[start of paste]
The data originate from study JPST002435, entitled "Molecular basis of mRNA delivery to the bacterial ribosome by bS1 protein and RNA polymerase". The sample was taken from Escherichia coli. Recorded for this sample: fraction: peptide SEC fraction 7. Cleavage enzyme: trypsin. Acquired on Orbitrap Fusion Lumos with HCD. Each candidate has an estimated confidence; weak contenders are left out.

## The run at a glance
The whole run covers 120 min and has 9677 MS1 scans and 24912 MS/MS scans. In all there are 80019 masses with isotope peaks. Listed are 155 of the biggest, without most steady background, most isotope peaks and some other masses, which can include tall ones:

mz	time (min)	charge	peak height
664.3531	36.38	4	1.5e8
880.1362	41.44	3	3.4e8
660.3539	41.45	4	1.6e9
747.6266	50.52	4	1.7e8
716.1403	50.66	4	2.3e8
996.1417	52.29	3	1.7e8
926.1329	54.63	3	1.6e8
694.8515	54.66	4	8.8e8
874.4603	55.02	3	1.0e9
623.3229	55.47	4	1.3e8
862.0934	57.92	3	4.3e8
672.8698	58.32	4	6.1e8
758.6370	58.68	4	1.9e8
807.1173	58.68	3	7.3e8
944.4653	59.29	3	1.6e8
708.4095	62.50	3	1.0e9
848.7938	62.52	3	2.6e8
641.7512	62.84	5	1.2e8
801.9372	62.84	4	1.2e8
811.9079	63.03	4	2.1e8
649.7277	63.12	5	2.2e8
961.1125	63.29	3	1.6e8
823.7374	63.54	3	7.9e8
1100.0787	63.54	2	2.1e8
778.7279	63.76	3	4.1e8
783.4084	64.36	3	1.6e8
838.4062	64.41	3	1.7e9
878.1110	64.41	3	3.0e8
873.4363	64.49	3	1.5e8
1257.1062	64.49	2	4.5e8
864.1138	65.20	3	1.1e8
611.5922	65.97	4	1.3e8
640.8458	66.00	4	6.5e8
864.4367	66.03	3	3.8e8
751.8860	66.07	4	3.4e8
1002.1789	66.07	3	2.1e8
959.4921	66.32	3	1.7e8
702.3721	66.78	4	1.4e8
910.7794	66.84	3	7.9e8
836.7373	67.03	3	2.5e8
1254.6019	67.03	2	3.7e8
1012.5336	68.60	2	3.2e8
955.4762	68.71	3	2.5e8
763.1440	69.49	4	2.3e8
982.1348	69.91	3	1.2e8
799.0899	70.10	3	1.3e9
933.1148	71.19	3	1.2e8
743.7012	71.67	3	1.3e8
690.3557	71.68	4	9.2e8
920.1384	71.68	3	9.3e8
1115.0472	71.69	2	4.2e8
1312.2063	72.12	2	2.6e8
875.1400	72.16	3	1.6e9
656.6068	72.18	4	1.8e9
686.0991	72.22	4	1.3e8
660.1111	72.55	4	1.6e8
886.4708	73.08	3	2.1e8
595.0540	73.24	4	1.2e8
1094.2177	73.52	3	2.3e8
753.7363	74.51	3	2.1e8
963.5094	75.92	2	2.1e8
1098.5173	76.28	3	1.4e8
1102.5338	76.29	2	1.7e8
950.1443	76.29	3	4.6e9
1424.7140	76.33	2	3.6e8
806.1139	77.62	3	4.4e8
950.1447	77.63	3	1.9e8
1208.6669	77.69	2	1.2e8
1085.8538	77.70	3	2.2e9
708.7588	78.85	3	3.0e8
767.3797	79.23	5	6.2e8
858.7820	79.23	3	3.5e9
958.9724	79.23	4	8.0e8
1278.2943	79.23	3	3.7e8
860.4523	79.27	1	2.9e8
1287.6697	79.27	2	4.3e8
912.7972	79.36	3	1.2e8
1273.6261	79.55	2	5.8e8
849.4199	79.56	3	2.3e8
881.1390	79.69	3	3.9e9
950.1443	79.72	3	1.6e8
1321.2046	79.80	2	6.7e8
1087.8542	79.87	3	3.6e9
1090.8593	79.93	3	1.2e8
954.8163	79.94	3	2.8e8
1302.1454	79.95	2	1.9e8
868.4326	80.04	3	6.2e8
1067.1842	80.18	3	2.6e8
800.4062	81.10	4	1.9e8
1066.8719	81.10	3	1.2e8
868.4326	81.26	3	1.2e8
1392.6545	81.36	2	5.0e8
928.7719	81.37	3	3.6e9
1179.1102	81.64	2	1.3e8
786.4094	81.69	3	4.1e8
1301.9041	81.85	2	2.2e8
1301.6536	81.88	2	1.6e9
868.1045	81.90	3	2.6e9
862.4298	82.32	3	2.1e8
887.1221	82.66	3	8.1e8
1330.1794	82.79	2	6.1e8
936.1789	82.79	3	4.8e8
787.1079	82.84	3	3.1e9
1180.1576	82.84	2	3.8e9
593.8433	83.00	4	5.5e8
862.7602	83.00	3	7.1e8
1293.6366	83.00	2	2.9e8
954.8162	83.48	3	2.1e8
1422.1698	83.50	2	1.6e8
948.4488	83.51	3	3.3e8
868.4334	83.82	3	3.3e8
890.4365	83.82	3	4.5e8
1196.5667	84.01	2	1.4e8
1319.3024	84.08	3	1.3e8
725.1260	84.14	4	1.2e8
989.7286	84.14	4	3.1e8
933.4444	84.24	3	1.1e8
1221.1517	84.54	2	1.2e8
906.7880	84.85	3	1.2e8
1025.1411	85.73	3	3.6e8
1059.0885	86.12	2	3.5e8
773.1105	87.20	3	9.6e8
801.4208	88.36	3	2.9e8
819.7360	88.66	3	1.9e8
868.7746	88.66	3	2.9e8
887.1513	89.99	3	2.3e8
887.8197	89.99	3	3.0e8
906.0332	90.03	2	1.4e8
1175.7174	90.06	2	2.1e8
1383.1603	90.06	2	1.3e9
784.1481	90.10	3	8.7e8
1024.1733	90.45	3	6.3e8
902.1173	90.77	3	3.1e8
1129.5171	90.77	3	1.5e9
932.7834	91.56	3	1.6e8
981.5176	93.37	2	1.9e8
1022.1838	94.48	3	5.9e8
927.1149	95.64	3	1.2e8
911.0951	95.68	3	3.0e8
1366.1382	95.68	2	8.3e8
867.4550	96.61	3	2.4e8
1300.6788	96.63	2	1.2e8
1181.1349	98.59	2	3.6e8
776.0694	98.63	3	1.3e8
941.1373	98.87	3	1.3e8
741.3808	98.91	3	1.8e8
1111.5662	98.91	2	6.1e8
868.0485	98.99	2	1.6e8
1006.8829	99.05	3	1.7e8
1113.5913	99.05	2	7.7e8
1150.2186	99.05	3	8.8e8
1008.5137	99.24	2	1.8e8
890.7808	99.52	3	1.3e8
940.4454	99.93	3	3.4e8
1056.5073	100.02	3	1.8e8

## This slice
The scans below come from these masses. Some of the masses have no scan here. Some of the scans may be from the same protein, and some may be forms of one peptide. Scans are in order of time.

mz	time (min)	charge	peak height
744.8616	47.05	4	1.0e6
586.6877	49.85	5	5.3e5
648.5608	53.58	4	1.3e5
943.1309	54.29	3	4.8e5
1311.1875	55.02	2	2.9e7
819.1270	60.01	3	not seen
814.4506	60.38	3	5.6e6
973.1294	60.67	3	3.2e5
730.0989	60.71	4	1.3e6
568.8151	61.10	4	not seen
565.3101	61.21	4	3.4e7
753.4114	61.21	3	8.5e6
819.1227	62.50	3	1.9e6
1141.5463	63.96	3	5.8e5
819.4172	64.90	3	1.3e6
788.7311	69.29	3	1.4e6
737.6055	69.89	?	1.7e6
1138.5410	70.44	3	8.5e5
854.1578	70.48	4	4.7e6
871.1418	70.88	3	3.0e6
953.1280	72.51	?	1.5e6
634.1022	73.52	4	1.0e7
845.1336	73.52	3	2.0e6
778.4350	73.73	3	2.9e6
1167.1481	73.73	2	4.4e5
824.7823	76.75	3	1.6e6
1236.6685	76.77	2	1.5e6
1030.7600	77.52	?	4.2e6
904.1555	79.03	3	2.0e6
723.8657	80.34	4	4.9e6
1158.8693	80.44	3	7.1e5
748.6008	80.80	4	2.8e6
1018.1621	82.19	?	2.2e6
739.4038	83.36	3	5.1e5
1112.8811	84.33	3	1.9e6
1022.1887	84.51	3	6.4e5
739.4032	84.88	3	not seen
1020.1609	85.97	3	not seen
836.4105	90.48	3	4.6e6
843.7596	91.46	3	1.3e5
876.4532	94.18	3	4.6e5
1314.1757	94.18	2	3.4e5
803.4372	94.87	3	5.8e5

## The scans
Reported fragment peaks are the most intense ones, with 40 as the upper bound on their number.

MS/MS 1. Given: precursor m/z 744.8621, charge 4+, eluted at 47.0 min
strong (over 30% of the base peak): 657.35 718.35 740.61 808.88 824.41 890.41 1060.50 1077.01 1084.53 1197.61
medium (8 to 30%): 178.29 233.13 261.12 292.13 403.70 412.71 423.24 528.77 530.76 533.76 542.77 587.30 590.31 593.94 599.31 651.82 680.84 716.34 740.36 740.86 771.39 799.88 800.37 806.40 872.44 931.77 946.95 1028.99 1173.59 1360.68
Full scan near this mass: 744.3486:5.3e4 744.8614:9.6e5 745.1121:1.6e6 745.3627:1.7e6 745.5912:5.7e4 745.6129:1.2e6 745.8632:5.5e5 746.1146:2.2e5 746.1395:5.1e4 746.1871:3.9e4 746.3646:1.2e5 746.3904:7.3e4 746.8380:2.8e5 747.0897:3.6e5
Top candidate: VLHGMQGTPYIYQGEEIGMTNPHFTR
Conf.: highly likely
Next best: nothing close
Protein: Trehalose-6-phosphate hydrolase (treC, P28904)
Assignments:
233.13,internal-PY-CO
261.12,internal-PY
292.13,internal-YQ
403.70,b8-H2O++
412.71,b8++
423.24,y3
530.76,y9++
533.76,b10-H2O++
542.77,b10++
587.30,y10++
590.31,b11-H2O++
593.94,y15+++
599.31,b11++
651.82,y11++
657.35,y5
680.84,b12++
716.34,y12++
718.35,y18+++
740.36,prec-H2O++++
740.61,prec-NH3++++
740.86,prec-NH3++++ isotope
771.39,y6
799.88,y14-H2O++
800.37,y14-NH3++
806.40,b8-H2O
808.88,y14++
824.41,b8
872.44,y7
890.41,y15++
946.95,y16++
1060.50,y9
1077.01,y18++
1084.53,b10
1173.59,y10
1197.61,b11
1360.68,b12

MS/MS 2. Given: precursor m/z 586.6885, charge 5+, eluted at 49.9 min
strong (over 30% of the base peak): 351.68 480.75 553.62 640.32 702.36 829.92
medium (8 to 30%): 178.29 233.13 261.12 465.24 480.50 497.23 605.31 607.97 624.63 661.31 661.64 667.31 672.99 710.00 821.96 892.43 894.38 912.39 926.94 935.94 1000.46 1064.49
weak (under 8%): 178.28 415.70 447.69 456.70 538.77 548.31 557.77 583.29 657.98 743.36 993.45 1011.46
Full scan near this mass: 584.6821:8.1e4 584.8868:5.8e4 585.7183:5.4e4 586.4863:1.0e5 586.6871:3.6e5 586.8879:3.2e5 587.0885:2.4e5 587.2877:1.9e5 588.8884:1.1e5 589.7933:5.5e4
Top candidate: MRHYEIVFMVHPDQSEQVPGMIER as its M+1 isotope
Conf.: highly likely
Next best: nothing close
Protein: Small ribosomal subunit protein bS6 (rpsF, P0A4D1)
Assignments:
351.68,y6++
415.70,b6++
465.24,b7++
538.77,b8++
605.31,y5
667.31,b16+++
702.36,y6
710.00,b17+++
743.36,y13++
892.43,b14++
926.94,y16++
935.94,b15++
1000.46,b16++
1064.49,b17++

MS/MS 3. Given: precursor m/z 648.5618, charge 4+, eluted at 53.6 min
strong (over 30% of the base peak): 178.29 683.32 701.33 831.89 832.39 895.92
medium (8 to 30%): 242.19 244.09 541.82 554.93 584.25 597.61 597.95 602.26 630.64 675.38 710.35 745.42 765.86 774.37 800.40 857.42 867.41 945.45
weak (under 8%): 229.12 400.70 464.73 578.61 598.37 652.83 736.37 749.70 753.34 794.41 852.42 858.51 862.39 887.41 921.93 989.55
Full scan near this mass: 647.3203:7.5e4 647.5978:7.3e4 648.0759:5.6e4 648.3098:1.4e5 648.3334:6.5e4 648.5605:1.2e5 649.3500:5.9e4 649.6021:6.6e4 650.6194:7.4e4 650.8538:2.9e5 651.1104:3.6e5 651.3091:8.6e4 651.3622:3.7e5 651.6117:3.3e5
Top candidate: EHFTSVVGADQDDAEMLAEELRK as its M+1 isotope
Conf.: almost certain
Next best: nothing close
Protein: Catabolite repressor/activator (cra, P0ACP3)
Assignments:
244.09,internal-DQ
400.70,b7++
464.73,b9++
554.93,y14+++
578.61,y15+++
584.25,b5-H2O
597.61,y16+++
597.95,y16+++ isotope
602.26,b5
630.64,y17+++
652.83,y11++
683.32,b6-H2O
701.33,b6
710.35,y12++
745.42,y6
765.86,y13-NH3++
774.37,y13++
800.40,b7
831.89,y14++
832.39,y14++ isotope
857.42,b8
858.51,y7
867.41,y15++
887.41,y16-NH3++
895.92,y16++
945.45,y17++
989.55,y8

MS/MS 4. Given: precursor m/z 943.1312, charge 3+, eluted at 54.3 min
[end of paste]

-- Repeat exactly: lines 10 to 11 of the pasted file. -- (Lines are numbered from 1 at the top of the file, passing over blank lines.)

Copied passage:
996.1417	52.29	3	1.7e8
926.1329	54.63	3	1.6e8